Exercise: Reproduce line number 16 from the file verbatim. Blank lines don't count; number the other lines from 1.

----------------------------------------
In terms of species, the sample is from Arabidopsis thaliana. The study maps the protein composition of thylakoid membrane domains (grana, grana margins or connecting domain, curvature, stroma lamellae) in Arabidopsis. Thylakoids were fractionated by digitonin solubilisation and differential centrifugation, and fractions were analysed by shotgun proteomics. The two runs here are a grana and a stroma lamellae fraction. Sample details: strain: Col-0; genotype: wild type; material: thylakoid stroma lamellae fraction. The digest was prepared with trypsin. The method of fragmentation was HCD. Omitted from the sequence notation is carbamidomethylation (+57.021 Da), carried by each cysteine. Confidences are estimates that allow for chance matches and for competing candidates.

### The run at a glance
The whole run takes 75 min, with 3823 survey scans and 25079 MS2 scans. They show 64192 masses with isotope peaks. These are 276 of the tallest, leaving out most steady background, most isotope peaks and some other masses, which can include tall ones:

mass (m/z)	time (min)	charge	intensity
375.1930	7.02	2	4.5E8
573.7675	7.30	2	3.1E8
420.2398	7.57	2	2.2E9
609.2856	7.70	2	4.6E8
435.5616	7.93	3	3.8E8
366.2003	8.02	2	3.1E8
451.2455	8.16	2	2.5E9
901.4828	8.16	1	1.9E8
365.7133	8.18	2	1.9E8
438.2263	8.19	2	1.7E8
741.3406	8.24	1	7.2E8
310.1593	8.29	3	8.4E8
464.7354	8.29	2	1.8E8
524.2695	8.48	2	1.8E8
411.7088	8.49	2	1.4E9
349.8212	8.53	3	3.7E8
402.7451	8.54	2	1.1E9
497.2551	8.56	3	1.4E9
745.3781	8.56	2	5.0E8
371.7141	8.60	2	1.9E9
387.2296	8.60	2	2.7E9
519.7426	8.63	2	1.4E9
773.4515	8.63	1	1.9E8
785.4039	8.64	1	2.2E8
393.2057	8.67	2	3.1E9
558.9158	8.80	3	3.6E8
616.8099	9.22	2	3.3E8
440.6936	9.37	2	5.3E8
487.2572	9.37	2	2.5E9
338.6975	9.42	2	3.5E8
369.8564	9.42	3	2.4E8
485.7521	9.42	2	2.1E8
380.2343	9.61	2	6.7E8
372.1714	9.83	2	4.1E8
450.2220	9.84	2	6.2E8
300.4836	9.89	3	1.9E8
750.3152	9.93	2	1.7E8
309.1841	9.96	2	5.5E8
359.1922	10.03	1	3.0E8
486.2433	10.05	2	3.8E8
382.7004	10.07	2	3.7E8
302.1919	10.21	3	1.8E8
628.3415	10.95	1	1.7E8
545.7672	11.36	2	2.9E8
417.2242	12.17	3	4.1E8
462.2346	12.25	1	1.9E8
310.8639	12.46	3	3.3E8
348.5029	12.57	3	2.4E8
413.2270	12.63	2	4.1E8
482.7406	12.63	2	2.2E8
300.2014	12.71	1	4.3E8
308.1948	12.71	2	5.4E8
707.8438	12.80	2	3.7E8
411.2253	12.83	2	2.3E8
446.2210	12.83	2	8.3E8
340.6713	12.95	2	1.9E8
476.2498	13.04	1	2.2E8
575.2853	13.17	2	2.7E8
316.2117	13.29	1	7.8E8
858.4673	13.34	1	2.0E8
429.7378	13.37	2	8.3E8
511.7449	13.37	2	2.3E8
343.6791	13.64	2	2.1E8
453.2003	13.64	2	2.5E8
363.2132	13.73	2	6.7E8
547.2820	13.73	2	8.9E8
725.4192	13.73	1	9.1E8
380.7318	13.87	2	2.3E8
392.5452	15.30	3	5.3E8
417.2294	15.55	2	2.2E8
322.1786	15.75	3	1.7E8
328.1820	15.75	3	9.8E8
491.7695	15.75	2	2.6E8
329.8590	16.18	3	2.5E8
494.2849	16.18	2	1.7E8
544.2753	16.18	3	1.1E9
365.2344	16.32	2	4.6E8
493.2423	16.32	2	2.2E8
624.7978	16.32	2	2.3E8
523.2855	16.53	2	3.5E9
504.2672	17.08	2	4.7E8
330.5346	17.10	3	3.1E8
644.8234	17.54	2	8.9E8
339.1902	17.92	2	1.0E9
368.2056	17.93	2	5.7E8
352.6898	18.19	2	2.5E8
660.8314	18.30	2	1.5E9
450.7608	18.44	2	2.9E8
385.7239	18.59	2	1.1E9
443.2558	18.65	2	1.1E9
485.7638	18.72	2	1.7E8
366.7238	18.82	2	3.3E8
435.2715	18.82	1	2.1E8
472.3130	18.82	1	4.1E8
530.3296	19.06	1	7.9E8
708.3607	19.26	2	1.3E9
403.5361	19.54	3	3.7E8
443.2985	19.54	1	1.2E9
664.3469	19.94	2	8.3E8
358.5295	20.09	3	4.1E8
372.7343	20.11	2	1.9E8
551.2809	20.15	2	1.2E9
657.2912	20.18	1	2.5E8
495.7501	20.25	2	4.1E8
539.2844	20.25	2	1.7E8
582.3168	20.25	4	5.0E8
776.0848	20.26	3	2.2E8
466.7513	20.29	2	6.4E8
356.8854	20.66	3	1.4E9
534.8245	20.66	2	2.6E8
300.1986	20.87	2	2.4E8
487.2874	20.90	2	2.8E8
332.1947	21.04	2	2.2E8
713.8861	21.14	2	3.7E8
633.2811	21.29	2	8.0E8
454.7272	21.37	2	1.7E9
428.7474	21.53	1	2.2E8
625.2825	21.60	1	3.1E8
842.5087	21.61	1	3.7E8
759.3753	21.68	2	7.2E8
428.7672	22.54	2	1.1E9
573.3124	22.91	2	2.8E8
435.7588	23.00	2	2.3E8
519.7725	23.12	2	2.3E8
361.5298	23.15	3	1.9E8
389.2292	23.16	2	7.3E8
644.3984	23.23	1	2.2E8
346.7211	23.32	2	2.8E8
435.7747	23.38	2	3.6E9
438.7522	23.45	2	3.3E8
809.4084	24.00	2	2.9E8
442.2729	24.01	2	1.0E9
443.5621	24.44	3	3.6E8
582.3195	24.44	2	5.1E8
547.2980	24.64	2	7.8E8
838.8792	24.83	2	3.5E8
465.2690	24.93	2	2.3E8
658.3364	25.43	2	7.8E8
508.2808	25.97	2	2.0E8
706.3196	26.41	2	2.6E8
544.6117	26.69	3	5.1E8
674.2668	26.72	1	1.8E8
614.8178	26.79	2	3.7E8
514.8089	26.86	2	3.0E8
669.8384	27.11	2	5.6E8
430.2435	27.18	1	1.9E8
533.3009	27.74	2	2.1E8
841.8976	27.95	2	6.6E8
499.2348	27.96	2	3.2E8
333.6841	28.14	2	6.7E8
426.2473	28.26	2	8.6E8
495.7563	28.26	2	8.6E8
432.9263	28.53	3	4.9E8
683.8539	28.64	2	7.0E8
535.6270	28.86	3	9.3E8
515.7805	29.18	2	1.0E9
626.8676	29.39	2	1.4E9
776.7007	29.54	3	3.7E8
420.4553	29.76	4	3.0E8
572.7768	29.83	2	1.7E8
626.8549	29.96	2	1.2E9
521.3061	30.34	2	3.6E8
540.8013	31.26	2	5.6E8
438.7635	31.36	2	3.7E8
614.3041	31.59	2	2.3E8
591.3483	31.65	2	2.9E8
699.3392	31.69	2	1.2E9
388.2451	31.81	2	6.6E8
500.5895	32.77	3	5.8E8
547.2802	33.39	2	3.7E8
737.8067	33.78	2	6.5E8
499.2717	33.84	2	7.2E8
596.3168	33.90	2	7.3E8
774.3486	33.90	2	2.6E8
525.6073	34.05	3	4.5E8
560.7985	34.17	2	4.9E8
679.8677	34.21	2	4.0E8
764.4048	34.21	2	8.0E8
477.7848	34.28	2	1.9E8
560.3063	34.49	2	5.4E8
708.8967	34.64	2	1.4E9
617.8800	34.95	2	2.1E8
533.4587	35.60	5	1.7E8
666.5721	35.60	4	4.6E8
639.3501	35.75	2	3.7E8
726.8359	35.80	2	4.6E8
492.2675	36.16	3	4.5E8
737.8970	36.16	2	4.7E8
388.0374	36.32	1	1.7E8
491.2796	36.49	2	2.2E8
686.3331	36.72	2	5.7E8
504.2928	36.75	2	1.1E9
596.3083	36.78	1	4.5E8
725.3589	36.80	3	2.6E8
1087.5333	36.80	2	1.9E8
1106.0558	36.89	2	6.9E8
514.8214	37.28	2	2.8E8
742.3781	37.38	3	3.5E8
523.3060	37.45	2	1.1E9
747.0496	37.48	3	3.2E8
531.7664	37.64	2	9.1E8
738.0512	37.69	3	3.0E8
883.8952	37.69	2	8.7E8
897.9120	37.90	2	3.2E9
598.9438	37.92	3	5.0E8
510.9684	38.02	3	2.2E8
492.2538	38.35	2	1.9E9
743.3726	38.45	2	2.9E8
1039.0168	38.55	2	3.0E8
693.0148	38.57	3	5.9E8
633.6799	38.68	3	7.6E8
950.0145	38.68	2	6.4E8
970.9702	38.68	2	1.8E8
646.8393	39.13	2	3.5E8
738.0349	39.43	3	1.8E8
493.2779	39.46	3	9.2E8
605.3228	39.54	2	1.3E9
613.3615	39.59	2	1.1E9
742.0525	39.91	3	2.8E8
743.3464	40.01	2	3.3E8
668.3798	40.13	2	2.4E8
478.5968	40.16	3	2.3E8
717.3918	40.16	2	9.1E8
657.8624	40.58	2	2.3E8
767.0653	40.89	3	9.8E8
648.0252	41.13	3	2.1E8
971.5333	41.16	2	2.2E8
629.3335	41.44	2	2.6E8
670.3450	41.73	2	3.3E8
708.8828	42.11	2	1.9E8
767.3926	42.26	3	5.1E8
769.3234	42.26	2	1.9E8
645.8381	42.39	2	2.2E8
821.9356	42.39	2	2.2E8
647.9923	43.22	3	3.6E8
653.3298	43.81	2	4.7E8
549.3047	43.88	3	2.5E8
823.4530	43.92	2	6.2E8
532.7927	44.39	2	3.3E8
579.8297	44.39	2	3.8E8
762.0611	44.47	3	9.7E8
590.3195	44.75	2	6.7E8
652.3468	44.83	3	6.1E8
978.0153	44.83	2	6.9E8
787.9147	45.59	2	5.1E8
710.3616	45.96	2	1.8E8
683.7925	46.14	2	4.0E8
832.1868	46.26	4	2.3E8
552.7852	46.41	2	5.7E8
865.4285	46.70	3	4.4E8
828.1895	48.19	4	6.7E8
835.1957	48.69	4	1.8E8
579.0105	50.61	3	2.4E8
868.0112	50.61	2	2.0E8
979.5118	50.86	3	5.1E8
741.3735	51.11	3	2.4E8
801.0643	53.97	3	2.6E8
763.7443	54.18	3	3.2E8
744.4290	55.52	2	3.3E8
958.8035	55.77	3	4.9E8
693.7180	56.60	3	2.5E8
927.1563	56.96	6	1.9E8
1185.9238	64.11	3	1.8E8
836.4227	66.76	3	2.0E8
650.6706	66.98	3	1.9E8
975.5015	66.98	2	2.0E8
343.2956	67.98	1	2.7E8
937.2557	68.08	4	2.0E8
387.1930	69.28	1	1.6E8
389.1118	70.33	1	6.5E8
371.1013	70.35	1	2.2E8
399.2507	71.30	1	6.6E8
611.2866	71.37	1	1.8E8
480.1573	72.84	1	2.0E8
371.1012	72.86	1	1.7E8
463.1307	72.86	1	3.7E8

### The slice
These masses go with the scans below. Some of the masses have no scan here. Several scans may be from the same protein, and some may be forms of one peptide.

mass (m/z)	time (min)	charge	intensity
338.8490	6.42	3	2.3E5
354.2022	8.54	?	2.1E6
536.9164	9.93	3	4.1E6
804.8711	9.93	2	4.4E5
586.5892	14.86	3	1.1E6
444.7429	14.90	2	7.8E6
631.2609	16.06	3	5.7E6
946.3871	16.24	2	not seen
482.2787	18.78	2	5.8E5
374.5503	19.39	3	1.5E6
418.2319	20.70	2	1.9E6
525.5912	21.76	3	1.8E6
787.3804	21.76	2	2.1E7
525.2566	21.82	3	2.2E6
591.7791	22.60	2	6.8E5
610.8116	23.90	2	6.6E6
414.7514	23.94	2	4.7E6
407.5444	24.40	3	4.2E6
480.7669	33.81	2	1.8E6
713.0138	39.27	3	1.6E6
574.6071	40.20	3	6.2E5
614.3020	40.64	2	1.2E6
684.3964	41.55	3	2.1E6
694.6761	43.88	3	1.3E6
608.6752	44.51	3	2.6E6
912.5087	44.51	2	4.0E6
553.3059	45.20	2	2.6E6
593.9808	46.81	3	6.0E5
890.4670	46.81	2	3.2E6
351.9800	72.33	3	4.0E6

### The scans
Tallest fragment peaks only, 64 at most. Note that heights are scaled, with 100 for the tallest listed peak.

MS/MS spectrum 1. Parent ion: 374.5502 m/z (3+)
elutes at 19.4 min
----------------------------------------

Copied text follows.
310.1593	8.29	3	8.4E8